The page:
Discovery of 'probiotic transporters' unlocks secrets of infection-preventive bifidobacteria

Jan 26, 2011
Survival rate of germ-free mice, preventive B. longum (BL)- and non-preventive B. adolescentis (BA)-associated mice after O157 infection (n = 10).

Japanese researchers at RIKEN, Yokohama City University and the University of Tokyo have uncovered how gut bifidobacteria protect the body against lethal infection by enhancing the defenses of colonic epithelium. Published in this week’s issue of Nature, the finding provides first-ever clues on the mechanisms underlying the beneficial effects of gut microbiota, promising more effective probiotic therapies for a variety of disorders and diseases.

In recent years, new metagenomics techniques have enabled scientists to delve ever-deeper into the world of gut microbiota, revealing the strong influence that intestinal exert on our health. Bifidobacteria, one of the most numerous such bacteria, confer to their hosts a range of beneficial health effects, aiding in digestion, boosting the immune system and even reducing cancer risk. The mechanism underlying these effects, however, has remained a mystery.

With their study, the research team set out to unravel this mystery using a combination of techniques from genetics, transcriptomics and metabolomics. Initial experiments on so-called germ-free (GF) mice, whose guts are uncolonized by bacteria, revealed stark differences between bifidobacteria strains. The researchers found that mice colonized by one bifidobacterium subspecies, B. longum, were able to survive when fed the pathogenic bacteria E. coli O157, while GF mice without the bacteria died of infection within 7 days. Another strain named B. adolescentis, in contrast, had no such effect.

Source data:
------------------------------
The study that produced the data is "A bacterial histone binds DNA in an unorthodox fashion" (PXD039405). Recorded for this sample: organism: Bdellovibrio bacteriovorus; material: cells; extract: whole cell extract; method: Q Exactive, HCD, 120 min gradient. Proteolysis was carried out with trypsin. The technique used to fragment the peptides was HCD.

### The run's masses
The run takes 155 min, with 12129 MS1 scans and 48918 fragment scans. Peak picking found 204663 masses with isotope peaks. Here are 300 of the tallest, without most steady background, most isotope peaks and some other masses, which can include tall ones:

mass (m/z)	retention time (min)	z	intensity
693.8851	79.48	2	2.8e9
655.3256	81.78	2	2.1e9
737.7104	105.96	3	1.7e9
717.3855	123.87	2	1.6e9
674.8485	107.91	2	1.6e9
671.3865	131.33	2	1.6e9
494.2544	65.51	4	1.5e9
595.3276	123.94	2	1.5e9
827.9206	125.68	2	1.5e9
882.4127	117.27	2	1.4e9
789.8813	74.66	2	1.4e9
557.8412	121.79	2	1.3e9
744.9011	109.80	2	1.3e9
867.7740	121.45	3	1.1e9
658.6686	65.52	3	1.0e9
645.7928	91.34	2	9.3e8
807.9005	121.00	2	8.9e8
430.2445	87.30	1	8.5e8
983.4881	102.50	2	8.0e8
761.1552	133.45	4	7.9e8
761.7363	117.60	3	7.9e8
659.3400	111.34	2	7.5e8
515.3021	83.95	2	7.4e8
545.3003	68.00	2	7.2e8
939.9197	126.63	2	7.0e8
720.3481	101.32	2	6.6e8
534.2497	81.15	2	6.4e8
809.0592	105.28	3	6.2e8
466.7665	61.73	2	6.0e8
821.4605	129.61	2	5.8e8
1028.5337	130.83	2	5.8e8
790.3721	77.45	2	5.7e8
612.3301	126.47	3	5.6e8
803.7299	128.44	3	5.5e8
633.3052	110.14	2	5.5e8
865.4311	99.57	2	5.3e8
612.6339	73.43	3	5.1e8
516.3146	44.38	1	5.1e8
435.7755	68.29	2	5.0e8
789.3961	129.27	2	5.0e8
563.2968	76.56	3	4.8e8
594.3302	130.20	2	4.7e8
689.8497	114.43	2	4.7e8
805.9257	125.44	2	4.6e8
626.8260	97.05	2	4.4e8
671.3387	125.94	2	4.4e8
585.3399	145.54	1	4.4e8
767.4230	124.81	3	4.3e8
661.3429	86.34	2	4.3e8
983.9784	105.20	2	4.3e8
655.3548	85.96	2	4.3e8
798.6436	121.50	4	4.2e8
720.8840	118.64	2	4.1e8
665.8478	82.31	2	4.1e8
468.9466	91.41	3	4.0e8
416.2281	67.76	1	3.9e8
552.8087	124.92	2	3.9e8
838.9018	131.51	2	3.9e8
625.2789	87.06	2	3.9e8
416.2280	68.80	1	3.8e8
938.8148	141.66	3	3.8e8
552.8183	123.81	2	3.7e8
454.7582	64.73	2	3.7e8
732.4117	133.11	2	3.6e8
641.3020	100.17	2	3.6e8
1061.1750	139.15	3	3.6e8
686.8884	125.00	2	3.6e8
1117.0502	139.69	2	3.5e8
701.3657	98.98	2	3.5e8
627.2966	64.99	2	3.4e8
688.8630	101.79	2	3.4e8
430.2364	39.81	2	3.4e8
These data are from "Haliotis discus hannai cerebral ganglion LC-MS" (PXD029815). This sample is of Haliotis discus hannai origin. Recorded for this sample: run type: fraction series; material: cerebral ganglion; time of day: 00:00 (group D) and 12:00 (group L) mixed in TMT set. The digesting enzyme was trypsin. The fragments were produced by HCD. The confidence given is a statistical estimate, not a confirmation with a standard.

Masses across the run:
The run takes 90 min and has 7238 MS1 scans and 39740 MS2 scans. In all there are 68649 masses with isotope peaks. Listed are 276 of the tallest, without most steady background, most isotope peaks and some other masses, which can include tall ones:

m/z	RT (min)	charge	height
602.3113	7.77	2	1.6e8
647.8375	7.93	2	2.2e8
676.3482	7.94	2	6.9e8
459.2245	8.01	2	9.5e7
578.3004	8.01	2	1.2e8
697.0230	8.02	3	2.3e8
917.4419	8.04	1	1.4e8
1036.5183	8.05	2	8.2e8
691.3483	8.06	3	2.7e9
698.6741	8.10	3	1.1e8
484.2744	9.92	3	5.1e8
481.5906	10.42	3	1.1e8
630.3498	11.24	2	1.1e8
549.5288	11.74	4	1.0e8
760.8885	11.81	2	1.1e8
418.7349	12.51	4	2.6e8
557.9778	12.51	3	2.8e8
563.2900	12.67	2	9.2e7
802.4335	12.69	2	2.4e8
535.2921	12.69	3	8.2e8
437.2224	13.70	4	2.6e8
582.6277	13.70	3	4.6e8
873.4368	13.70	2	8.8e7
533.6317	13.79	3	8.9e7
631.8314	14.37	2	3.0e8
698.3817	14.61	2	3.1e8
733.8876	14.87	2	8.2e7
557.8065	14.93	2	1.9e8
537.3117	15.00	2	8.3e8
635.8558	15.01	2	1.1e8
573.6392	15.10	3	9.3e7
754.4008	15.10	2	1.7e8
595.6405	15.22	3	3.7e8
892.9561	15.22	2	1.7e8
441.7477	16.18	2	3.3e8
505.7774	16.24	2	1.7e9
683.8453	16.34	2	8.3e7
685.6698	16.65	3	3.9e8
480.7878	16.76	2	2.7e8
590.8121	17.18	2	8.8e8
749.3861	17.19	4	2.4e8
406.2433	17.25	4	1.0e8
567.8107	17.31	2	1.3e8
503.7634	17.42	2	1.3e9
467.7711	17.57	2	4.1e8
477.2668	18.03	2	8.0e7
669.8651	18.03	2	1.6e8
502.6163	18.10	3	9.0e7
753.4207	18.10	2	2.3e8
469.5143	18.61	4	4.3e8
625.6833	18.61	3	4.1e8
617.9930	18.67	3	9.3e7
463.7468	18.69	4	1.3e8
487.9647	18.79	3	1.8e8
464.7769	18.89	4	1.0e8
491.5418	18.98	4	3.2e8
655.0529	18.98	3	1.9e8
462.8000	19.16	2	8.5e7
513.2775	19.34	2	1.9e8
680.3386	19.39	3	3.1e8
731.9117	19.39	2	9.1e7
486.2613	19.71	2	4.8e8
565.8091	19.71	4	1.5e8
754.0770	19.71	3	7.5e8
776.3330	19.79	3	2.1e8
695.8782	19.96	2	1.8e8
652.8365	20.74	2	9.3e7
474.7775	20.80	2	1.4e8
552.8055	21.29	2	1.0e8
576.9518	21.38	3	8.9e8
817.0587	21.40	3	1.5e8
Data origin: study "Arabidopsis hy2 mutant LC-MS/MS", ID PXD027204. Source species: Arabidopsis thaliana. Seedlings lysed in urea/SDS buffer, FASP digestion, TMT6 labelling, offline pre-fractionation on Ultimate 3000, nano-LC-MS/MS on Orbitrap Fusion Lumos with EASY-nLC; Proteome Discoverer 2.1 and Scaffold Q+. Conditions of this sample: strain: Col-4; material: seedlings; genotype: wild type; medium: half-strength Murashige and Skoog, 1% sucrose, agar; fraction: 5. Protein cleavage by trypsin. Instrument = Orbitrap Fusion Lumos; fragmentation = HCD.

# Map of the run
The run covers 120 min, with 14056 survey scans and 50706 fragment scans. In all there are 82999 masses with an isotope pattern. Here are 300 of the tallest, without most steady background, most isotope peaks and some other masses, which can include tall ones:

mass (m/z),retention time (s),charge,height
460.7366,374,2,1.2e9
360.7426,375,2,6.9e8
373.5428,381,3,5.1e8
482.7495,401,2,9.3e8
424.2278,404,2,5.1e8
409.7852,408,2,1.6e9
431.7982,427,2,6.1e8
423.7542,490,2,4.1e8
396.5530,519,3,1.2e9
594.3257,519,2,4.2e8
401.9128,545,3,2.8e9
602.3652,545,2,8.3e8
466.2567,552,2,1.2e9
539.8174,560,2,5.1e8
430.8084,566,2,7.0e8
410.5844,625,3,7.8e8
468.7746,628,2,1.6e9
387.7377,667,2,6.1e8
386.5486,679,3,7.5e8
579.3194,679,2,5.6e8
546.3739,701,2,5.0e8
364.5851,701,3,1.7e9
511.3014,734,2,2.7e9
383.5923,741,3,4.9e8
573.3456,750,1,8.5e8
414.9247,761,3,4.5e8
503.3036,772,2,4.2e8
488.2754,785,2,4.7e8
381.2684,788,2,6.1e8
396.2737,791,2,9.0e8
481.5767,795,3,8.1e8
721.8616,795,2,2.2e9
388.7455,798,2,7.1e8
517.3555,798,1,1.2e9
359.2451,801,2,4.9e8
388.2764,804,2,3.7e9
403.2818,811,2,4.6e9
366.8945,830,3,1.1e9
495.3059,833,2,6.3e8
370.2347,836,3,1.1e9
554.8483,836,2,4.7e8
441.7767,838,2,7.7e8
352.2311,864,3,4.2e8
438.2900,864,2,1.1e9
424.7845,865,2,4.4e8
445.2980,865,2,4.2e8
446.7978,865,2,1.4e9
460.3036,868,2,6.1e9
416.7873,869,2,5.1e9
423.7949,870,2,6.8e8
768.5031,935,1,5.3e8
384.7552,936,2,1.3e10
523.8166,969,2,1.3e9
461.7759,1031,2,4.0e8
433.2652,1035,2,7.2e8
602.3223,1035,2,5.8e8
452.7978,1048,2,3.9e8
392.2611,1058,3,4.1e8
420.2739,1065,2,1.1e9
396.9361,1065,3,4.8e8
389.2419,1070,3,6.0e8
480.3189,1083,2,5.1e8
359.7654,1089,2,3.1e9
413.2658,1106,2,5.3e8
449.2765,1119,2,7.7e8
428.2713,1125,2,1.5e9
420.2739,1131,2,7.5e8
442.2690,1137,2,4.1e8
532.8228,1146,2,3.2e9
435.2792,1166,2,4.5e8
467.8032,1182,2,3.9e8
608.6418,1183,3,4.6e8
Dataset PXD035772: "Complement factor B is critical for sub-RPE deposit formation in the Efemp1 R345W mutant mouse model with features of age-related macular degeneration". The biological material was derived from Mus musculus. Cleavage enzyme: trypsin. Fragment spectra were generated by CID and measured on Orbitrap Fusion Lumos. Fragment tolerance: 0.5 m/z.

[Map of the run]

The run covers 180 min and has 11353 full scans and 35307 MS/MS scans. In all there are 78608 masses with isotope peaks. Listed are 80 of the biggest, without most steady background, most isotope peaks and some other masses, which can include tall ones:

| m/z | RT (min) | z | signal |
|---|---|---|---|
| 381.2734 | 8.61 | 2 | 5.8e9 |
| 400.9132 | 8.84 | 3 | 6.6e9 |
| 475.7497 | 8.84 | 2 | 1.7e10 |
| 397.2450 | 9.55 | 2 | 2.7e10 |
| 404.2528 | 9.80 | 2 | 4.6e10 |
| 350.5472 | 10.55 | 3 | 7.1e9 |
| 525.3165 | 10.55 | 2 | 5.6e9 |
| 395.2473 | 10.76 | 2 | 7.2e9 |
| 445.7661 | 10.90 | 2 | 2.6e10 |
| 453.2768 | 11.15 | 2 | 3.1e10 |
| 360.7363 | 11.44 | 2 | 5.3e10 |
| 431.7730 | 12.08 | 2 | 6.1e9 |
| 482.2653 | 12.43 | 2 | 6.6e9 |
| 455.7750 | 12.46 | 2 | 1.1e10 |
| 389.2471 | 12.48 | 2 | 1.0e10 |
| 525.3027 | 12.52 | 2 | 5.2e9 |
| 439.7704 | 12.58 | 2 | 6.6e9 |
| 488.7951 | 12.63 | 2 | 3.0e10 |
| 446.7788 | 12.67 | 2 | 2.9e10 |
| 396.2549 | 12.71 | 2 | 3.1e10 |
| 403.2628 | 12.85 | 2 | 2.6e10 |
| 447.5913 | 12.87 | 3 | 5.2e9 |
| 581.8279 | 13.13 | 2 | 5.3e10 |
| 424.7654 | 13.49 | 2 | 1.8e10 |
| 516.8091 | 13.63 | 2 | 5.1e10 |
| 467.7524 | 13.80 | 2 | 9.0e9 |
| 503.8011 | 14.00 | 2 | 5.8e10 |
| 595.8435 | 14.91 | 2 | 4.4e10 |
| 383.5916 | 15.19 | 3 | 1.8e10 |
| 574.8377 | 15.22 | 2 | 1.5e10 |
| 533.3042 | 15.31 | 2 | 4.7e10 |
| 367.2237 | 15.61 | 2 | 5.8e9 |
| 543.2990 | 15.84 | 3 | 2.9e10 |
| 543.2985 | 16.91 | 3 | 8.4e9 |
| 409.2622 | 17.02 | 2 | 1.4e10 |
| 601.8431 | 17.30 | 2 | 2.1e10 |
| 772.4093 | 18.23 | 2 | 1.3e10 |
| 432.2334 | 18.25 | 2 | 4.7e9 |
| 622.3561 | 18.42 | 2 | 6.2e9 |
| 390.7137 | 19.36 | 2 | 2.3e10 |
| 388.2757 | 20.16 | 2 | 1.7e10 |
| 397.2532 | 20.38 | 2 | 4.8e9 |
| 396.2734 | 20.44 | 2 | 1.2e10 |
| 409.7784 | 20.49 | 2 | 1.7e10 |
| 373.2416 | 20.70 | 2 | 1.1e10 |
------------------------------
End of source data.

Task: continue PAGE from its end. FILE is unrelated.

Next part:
Schematic representation of the mechanisms of O157 lethal infection and prevention by bifidobacteria. Both B. longum (BL) and B. adrescentis (BA) possess glucose transporter(s) and can produce acetate from glucose in the proximal colon, where glucose is thought to be present; this acetate exerts an anti-apoptotic effect on colonic epithelium. In the distal colon, in contrast, only fructose is available, and thus only BL, with its fructose transporters, is able to produce acetate there. BA lacks the fructose transporters, and thus fails to produce enough acetate to prevent epithelial apoptosis by O157. This results in translocation of Shiga toxin into the blood stream, leading to death of the mice.

By analyzing fecal metabolic profiles, the researchers succeeded in pinpointing the source of this difference in the production of acetate, which they showed enhances intestinal epithelial defense and protects against infection from O157. The key actor in this mechanism is a carbohydrate transporter encoded by genes present in certain strains of bifidobacteria such as B. longum, which enables these bacteria to utilize fructose to produce acetate in the distal colon.

As a demonstration of the power of multi “omics” technologies, the identification of these “probiotic transporters” constitutes a milestone in the study of gut microbiota. The finding also demonstrates the power of multi “omics” technologies for analyzing the gut ecosystem, promising advancements in the development of cutting-edge probiotic therapies.

Explore further: First structural insights into how plant immune receptors interact